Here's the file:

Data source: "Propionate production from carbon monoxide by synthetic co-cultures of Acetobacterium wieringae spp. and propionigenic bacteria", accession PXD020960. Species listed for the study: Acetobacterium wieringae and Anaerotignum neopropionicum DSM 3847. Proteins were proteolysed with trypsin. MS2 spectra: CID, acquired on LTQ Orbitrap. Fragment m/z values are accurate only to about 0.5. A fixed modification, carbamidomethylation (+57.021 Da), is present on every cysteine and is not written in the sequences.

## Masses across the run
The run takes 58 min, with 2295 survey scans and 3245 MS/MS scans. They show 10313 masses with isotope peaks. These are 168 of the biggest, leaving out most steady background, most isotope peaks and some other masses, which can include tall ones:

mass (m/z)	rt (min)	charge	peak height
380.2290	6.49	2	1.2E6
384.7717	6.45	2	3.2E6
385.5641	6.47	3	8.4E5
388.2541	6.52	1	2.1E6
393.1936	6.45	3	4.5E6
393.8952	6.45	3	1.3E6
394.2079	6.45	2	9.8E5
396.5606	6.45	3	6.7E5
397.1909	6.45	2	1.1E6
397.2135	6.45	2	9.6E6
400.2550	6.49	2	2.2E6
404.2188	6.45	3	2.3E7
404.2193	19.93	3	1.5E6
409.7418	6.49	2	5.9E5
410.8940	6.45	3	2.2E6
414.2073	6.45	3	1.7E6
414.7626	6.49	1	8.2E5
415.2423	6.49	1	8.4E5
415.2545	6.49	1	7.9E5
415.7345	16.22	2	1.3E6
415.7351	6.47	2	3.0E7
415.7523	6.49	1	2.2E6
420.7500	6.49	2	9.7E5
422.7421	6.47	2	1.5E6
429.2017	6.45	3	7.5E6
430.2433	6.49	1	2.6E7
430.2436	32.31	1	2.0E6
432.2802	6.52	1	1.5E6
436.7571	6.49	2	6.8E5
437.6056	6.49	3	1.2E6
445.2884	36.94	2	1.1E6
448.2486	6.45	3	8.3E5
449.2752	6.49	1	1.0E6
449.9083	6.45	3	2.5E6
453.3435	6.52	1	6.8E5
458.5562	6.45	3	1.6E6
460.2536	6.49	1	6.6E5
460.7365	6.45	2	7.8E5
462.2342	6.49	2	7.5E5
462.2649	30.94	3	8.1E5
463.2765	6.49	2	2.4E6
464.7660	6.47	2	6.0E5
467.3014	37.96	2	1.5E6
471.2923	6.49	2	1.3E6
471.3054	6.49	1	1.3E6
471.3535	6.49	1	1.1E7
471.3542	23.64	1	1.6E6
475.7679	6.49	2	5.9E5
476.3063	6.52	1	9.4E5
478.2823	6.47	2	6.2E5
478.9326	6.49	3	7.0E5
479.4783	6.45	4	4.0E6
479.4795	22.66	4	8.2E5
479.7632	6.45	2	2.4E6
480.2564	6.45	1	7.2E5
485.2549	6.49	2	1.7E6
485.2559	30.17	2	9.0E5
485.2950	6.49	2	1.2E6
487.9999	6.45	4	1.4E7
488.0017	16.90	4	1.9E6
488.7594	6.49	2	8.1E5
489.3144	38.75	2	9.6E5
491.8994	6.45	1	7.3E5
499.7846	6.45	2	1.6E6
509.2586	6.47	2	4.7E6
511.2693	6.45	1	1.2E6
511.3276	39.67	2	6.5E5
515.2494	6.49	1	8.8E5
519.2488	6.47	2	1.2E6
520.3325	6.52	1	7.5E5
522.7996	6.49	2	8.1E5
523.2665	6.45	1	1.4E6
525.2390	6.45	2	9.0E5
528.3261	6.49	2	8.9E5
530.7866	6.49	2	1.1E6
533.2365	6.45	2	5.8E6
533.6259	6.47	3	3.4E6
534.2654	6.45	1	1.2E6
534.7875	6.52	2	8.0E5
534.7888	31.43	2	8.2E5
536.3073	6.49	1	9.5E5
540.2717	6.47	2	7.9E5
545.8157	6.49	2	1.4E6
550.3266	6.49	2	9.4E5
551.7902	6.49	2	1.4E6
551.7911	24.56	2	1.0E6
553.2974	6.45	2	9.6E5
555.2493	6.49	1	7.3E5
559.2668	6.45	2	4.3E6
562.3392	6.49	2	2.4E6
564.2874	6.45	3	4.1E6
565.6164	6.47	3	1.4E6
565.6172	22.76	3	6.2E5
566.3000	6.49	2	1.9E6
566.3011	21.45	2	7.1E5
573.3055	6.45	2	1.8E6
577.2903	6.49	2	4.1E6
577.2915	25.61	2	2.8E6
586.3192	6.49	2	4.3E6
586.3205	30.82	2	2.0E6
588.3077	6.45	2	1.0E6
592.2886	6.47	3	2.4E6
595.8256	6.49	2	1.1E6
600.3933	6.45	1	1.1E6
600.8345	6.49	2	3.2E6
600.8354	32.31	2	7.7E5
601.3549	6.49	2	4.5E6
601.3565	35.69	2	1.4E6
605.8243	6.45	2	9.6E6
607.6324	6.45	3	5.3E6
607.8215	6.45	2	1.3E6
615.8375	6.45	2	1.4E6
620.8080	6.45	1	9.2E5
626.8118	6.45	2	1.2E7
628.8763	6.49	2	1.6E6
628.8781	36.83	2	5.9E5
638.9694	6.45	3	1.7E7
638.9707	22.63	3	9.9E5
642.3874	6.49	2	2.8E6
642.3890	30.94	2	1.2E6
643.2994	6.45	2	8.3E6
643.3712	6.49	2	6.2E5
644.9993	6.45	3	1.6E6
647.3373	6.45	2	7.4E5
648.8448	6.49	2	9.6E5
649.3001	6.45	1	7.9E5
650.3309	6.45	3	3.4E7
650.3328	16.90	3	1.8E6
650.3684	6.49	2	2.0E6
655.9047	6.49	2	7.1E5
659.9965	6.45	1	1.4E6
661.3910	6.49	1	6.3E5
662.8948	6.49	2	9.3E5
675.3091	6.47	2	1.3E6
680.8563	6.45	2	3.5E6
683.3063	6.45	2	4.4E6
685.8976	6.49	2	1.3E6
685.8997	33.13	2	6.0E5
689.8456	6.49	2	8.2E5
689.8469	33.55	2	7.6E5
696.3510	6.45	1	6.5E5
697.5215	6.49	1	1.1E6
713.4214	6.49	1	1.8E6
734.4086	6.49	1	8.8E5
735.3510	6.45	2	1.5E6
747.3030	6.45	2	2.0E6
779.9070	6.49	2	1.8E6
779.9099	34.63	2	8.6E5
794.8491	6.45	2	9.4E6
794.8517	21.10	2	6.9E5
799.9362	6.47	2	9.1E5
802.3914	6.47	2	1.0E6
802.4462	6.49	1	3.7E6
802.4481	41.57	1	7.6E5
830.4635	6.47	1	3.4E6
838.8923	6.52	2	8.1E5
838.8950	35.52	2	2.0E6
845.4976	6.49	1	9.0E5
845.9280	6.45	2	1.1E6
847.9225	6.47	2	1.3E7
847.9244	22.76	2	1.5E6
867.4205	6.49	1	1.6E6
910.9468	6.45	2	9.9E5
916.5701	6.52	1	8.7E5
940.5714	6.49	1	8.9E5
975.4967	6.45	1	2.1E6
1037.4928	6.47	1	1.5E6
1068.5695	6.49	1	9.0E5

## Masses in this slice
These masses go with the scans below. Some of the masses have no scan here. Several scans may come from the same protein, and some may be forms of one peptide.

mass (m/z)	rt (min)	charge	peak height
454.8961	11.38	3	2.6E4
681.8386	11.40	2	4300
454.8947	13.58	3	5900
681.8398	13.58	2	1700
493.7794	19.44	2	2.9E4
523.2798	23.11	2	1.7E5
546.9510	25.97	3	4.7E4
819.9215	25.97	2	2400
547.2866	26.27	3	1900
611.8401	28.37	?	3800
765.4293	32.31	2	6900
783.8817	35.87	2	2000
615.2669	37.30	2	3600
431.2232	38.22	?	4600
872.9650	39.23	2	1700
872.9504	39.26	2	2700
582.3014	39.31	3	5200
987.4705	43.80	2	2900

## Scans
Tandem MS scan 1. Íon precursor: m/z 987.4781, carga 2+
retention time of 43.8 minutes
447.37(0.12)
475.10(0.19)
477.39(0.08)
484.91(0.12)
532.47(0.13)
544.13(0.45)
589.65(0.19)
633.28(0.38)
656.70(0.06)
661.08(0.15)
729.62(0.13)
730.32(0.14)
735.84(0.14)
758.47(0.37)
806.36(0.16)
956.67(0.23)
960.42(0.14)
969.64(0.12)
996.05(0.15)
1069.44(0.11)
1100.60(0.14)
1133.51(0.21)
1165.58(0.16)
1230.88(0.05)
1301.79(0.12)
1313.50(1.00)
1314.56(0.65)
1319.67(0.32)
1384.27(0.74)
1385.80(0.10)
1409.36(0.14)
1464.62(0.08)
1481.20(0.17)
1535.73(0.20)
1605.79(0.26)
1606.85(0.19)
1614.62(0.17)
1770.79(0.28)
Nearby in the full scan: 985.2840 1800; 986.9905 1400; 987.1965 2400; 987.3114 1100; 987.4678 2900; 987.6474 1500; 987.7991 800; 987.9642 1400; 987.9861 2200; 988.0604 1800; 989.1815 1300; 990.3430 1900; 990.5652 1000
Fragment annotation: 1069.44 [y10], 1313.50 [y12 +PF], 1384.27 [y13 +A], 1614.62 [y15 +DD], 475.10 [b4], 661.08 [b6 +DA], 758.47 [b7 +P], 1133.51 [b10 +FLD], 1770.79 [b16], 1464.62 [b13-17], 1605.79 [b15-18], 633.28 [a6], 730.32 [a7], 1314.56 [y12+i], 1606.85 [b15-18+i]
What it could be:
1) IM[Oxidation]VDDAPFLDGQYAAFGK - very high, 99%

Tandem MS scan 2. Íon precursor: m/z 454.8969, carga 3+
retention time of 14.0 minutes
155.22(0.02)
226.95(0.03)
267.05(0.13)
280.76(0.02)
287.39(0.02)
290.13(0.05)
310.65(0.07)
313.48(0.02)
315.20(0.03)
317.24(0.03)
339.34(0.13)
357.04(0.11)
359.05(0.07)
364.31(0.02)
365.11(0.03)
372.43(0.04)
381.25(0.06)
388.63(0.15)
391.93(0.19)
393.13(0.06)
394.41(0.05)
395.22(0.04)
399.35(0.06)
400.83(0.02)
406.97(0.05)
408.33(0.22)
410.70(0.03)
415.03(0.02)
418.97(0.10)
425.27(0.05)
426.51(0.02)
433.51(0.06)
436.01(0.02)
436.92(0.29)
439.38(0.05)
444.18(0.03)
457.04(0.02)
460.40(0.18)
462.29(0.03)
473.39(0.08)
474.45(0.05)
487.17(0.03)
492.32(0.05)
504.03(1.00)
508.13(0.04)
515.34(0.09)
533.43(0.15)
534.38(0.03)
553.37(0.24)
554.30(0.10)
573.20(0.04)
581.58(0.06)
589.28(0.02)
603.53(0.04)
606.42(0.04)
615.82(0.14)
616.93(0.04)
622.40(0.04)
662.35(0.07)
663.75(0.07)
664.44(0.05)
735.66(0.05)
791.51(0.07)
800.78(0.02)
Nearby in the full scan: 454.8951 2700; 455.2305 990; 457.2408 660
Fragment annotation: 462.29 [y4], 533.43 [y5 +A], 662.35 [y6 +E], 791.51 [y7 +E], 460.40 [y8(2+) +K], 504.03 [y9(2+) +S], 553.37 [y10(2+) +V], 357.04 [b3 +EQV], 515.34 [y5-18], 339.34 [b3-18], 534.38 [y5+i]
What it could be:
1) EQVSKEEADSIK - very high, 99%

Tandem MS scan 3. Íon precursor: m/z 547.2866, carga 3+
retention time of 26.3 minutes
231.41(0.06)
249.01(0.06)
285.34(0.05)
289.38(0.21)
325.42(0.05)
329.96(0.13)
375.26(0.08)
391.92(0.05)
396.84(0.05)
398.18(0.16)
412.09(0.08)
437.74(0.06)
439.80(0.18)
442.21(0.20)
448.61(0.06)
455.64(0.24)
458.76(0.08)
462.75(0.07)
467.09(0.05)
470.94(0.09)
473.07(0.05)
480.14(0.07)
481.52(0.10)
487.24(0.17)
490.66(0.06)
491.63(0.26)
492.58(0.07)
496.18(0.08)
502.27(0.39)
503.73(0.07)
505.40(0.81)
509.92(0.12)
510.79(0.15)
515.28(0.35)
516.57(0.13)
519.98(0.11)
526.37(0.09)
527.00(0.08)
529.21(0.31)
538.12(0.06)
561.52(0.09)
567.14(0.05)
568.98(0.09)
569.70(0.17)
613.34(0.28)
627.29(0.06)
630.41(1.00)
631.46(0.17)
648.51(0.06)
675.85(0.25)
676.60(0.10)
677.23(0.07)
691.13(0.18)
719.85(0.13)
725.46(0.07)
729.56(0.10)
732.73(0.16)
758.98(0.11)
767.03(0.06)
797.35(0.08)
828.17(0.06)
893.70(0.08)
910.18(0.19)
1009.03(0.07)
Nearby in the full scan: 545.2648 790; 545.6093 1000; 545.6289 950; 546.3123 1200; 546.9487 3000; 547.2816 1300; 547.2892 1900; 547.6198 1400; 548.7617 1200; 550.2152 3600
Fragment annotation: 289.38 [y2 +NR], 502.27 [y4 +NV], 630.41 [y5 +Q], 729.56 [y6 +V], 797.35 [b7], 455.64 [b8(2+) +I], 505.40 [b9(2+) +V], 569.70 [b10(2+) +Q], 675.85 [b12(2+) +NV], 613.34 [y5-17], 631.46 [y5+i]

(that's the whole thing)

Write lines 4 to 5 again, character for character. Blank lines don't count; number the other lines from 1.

mass (m/z)	rt (min)	charge	peak height
380.2290	6.49	2	1.2E6